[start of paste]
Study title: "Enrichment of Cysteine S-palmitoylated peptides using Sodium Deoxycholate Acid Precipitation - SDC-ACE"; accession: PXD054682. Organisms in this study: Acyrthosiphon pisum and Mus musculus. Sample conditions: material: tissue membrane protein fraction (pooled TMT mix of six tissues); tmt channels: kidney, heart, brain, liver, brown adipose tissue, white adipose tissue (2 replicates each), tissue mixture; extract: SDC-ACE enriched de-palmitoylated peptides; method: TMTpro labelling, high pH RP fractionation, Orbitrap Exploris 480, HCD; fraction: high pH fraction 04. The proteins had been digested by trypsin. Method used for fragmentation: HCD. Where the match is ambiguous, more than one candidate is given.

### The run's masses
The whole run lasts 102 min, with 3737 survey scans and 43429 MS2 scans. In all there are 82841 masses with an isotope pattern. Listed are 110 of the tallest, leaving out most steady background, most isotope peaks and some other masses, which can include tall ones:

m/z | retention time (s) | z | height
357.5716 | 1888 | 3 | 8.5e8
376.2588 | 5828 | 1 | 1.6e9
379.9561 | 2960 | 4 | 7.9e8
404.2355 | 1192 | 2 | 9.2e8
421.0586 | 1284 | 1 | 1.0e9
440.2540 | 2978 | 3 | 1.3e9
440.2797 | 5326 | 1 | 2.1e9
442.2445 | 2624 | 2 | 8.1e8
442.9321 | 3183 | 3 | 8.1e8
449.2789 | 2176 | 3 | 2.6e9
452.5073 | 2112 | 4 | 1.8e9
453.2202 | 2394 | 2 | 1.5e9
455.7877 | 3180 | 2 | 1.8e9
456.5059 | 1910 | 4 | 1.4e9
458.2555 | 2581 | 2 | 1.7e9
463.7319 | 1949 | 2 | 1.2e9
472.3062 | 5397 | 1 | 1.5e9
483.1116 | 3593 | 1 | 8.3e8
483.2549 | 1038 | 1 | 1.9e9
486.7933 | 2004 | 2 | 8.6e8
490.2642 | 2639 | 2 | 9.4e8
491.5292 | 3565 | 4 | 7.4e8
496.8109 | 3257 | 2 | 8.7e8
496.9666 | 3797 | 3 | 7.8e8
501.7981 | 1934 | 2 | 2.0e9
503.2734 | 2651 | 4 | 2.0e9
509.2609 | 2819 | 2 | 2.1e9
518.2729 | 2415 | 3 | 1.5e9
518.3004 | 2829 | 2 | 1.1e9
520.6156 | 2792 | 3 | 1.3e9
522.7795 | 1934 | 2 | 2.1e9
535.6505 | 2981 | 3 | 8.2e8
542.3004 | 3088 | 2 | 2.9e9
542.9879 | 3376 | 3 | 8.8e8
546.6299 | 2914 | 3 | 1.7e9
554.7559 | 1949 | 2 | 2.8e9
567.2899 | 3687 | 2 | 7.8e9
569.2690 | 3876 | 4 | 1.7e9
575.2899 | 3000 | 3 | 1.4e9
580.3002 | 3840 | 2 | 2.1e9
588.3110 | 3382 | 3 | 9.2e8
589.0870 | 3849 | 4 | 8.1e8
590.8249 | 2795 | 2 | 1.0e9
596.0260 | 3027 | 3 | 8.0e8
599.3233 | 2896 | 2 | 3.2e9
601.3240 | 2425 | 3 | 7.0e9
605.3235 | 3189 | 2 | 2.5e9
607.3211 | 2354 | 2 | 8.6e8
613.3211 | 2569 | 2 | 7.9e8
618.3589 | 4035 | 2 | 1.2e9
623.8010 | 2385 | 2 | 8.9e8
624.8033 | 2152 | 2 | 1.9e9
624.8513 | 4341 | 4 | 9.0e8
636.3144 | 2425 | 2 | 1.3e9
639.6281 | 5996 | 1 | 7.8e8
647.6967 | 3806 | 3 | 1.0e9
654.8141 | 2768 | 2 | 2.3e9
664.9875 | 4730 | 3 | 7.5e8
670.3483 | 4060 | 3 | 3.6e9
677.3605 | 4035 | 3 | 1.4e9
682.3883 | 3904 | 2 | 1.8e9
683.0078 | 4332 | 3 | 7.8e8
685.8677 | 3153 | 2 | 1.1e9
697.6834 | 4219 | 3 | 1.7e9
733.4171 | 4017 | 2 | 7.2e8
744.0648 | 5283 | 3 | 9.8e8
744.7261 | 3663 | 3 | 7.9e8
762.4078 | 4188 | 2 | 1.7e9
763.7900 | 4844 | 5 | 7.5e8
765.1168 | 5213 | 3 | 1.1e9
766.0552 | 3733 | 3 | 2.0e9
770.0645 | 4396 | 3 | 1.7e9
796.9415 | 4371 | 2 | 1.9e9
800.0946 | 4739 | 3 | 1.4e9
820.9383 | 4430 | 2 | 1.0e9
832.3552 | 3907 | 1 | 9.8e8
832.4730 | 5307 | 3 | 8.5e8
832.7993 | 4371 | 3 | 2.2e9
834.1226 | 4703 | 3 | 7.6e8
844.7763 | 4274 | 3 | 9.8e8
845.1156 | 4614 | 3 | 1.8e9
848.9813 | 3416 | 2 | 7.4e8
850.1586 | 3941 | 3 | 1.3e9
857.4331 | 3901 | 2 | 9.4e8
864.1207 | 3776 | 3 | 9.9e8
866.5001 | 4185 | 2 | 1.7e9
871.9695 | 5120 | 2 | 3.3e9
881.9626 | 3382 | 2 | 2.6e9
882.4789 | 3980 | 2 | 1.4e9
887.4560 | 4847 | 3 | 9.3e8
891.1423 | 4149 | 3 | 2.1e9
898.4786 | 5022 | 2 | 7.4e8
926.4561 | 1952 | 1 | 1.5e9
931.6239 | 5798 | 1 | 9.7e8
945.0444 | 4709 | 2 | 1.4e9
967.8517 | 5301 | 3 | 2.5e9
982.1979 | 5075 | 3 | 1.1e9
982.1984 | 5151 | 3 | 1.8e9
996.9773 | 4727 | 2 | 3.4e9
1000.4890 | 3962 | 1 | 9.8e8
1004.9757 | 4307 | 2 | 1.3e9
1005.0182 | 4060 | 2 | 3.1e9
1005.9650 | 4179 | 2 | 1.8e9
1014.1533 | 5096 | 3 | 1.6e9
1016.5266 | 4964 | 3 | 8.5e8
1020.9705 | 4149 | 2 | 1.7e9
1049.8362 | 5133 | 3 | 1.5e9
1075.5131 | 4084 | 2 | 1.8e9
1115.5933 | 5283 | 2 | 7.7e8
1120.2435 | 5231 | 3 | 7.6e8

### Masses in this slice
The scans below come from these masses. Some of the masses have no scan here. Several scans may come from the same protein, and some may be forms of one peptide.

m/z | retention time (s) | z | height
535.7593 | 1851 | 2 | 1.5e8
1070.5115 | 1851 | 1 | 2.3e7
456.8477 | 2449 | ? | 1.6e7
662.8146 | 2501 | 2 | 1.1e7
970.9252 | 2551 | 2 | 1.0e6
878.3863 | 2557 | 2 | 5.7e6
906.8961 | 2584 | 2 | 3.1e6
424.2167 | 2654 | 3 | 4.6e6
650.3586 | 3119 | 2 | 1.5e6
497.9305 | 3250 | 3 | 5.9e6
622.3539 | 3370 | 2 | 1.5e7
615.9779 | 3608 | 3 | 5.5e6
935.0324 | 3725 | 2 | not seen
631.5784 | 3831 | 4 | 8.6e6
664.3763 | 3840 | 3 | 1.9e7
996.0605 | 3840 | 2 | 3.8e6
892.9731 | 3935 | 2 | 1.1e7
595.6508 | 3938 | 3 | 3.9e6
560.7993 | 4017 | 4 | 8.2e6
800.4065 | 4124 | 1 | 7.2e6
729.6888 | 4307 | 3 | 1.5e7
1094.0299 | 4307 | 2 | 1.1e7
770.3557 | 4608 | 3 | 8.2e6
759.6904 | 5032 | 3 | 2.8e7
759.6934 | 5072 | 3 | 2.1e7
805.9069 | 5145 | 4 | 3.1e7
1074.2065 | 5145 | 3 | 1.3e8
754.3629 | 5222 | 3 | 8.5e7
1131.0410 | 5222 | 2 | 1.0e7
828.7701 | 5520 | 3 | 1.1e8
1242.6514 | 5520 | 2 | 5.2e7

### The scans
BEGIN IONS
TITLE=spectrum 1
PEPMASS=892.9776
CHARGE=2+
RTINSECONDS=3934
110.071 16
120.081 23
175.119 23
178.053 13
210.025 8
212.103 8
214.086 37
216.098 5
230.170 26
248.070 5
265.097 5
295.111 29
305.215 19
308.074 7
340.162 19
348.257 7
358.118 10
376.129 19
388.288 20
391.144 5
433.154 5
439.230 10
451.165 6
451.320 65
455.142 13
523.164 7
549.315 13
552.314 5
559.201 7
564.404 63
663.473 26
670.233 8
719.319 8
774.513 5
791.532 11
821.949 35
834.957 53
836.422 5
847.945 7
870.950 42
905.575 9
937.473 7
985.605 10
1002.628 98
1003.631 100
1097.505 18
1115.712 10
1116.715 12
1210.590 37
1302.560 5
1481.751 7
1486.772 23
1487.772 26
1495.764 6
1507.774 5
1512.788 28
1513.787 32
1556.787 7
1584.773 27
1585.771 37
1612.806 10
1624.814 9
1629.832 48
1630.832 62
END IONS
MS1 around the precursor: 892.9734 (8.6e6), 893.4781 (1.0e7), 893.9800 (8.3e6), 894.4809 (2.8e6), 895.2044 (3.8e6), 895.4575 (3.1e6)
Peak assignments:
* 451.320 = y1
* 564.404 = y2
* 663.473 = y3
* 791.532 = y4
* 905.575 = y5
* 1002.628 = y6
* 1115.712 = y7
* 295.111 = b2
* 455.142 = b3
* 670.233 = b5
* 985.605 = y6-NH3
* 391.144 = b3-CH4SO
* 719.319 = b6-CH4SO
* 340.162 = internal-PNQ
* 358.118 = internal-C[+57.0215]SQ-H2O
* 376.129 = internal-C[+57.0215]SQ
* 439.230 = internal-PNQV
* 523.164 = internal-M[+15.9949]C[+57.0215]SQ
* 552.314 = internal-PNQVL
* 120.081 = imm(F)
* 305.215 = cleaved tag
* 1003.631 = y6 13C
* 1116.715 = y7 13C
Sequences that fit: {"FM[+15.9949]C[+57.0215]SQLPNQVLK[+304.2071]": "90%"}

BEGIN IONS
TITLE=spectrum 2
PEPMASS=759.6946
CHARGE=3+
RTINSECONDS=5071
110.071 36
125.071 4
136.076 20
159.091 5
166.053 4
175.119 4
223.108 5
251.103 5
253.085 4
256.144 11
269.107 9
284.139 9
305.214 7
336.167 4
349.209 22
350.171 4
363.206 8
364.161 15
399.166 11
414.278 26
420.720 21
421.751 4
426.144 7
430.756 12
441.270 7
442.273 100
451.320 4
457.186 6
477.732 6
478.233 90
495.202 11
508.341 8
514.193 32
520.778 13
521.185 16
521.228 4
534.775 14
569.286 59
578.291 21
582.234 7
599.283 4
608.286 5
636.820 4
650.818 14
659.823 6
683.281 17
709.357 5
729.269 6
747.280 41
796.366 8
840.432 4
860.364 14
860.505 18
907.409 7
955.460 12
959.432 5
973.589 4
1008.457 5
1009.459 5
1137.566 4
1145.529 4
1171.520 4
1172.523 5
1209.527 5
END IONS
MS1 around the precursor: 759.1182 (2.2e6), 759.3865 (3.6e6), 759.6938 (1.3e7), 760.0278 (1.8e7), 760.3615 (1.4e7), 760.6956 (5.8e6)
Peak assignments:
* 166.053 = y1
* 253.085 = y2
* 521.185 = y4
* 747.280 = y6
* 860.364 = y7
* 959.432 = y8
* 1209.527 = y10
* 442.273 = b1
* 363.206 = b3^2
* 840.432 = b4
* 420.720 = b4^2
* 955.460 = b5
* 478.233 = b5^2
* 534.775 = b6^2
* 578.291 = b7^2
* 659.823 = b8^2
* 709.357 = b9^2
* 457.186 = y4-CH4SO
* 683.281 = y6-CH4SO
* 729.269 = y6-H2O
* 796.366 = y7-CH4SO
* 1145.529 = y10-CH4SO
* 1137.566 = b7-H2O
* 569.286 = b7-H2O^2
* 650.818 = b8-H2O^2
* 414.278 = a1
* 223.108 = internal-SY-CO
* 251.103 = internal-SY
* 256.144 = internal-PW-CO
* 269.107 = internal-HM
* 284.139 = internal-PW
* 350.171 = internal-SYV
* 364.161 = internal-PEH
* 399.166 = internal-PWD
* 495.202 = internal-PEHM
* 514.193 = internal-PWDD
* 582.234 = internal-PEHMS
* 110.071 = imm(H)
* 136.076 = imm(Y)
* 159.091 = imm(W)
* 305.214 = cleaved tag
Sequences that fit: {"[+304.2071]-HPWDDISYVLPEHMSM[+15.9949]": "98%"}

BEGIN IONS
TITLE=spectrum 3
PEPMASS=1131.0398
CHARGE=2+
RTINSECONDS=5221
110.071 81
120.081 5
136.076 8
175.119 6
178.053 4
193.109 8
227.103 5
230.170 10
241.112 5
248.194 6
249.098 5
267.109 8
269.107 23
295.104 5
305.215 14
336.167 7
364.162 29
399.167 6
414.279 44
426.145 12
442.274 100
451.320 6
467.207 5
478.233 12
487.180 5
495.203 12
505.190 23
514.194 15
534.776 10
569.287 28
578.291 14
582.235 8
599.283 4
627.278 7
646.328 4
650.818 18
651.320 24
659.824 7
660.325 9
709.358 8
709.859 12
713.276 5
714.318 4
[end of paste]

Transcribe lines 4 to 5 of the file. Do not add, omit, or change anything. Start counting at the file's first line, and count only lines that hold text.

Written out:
m/z | retention time (s) | z | height
357.5716 | 1888 | 3 | 8.5e8